The high prevalence of obesity is a major public health issue in modern societies [1]. Visceral obesity has been shown to be closely associated with chronic inflammation, which may result in insulin resistance, type two diabetes, cardiovascular diseases, and fatty liver diseases [2]. As the most widely consumed beverage after water, tea (Camellia sinensis) and its extracts are used as medicinal drinks in Asia and elsewhere with several health promoting effects, especially weight reduction [3,4,5]. Flavonoids, that are secondary metabolites in many plants, are responsible for the different colors of the leaves and other plant organs. Flavonoids are important plant pigments in flowers, for attracting pollinating animals, and in other plant organs for UV light filtration and symbiotic nitrogen fixation [6]. There are over 5000 flavonoids characterized from various plants, and six groups of flavonoids are classified according to their chemical structures. Among the subgroups of flavonoids, catechins (flava-3-ol) are the most common in foodstuffs and are mainly found in younger tea leaves (12–24% of dry mass). Another subgroup of flavonoids, anthocyanins, which are rarely found in normal green tea leaves, are present in abundance in a purple-leaf tea (PLT) cultivar (Camellia sinensis L.).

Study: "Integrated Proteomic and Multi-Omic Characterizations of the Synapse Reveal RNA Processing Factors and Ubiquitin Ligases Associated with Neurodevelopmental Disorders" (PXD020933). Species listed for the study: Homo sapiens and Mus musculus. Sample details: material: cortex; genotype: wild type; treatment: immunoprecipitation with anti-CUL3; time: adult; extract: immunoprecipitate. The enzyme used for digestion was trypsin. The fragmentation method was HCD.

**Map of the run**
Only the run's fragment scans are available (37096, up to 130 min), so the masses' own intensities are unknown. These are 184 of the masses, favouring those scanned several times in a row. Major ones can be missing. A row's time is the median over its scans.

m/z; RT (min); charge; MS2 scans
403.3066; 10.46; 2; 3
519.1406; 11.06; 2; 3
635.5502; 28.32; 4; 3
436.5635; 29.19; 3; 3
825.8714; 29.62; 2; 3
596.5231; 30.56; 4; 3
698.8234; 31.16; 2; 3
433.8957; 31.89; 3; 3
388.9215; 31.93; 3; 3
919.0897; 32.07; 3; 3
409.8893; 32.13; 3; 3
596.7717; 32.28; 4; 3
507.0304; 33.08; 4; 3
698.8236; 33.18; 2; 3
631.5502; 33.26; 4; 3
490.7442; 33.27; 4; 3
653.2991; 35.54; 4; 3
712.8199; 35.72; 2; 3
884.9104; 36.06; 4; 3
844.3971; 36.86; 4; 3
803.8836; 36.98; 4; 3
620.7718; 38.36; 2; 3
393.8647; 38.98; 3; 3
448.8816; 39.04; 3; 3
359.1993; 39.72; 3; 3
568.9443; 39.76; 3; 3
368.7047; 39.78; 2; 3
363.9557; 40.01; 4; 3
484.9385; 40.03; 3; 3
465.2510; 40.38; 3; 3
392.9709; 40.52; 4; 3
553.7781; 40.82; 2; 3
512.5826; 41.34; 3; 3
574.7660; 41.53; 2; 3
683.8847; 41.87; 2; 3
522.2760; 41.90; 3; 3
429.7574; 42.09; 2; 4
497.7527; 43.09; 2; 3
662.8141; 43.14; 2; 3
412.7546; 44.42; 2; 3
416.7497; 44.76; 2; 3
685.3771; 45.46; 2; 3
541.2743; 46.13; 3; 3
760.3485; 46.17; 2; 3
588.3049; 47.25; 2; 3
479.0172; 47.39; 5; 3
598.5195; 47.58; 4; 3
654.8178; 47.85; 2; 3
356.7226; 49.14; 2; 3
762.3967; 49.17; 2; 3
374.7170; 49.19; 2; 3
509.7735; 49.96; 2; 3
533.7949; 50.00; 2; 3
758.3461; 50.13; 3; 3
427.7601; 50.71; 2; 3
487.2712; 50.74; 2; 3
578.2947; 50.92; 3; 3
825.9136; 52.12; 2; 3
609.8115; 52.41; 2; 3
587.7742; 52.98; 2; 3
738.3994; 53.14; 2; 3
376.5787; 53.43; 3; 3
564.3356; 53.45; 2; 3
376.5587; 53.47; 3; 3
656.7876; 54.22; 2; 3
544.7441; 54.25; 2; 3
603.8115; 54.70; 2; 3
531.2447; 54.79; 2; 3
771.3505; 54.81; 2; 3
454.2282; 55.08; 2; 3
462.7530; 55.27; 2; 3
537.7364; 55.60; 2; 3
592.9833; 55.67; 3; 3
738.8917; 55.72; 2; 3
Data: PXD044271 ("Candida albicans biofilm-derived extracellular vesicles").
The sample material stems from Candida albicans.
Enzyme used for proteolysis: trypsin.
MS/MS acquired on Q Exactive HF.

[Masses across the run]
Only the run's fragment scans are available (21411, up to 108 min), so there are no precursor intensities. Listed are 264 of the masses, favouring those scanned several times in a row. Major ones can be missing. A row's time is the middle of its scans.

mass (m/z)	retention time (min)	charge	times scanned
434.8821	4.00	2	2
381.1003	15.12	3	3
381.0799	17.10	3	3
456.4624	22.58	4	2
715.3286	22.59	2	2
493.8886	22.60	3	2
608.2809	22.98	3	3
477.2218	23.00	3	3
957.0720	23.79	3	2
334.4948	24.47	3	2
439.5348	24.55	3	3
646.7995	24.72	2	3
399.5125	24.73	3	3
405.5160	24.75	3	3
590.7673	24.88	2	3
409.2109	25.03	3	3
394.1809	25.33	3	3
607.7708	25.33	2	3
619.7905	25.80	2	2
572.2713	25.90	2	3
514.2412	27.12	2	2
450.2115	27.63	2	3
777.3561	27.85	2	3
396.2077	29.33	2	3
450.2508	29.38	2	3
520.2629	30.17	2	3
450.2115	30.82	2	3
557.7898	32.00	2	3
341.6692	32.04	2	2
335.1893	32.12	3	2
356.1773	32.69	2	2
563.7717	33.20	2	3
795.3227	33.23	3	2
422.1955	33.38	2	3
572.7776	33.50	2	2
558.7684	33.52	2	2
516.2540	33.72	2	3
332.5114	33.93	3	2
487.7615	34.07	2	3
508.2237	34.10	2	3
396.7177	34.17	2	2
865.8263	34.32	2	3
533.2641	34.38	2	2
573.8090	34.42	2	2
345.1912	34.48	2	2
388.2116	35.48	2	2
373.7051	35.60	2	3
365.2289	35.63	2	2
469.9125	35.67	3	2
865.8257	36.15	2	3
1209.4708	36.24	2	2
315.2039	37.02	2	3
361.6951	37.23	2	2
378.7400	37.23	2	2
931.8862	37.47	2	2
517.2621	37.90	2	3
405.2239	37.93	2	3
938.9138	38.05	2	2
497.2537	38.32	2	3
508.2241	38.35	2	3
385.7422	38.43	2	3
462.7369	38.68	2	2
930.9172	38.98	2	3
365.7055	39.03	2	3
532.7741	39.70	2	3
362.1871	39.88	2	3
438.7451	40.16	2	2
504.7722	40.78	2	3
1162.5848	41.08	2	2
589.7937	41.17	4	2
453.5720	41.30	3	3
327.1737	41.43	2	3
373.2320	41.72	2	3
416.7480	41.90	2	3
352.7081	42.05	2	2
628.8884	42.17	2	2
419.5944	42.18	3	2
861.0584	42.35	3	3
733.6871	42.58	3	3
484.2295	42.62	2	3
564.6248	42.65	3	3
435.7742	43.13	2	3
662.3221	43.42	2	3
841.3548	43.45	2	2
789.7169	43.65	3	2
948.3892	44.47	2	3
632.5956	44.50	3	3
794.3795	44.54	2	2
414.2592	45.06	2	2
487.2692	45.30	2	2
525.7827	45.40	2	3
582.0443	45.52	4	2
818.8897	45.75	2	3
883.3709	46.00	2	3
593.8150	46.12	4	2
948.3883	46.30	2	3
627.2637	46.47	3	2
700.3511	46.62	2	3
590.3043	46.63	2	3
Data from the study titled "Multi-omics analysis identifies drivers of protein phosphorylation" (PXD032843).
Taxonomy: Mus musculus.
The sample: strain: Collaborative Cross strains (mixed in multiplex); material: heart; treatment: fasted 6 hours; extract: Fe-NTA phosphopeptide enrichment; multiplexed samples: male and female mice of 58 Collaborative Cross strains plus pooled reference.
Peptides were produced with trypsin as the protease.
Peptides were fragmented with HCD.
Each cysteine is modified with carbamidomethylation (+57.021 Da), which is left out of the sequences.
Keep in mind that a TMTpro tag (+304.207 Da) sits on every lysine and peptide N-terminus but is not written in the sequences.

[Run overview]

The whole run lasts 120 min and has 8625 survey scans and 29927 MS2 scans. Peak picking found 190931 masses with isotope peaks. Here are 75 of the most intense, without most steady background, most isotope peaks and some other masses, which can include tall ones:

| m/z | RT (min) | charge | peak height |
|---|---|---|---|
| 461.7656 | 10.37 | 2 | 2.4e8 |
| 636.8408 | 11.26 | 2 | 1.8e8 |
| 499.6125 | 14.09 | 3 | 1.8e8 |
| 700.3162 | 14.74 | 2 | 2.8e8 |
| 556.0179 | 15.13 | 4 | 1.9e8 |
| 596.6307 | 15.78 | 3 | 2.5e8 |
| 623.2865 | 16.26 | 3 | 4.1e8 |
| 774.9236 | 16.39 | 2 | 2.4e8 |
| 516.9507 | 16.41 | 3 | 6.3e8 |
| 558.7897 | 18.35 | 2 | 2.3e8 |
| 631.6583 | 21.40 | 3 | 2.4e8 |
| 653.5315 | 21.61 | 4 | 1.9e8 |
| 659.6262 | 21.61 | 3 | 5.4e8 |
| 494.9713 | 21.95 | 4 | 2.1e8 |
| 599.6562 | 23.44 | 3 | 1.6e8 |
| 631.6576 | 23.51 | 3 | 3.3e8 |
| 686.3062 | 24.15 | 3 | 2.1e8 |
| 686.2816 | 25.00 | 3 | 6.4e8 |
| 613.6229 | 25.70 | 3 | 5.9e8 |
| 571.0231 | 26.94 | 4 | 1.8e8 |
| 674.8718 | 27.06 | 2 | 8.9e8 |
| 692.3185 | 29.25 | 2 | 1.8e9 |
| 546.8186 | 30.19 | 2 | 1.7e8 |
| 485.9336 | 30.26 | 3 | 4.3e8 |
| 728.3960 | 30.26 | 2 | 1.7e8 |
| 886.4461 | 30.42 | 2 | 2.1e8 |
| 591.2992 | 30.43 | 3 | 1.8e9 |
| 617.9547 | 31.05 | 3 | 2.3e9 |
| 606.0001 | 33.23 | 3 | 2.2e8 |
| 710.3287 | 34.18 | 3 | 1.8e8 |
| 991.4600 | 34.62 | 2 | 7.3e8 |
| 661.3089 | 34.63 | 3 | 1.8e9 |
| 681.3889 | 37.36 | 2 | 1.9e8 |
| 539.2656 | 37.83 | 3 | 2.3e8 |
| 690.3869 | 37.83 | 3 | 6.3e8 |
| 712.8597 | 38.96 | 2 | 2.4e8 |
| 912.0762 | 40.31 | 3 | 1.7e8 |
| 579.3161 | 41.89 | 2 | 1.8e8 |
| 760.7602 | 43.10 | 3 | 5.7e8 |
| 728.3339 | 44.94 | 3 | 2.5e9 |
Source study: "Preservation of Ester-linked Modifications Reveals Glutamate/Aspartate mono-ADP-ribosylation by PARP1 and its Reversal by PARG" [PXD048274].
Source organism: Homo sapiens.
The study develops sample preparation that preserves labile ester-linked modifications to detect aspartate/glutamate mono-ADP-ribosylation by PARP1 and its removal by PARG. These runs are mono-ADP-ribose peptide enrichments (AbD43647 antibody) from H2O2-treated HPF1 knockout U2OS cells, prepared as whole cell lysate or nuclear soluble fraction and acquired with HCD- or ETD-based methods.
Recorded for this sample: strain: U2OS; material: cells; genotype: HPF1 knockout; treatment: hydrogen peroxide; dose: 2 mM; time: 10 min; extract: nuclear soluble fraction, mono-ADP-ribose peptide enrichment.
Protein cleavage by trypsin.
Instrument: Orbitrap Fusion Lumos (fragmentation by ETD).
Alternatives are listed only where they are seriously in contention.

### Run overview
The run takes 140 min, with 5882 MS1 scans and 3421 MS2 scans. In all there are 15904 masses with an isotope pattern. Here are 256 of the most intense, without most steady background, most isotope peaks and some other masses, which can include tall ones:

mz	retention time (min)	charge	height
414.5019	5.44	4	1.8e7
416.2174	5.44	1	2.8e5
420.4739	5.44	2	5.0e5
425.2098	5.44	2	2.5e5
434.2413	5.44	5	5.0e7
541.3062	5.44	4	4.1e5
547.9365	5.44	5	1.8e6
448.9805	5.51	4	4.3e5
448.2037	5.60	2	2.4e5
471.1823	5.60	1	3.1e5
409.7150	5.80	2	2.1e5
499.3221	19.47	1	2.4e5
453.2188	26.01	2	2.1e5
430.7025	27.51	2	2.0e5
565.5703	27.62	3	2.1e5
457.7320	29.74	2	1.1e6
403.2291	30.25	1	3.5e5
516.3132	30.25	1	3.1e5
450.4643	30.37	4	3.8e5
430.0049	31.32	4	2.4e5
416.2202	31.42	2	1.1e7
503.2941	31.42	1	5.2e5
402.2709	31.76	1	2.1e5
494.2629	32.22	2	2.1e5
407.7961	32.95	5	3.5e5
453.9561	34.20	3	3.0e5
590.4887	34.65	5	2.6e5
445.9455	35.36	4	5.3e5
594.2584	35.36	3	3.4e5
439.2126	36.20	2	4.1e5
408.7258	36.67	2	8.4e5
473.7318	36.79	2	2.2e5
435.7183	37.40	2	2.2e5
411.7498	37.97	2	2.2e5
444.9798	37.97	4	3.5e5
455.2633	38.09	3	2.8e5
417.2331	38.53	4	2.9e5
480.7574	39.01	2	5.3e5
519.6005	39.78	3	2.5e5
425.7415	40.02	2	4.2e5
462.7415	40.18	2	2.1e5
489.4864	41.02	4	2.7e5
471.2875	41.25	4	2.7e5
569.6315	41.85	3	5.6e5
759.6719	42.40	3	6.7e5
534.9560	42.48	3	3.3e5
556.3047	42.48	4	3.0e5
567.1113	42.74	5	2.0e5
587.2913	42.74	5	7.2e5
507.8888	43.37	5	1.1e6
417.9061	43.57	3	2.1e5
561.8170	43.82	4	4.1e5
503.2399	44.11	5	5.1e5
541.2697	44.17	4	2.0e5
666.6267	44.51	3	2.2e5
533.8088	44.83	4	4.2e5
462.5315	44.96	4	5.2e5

Purple-leaf Tea (Camellia sinensis L., PLT) was once popular as a beverage and food supplement in China and Vietnam. The health benefits of PLT received much more attention in recent years. Previous studies showed that water extraction of PLT has potential antitumor activities through inhibiting human colon tumor cell growth and angiogenesis around tumor [7]. A higher anthocyanin intake has been reported to reduce urinary disorders, dysentery and diarrhea, cerebral problems, and hypertension in human trials [8]. The effect of anthocyanins on lipid metabolism has been approved in different experiments in vitro and in vivo [9]. Anthocyanins and other compounds in PLT might reduce risks of lifestyle related disorders, such as obesity and encephalopathy [9, 10]. However, the effect of PLT on diet-induced obesity and metabolic dysfunction is not well understood.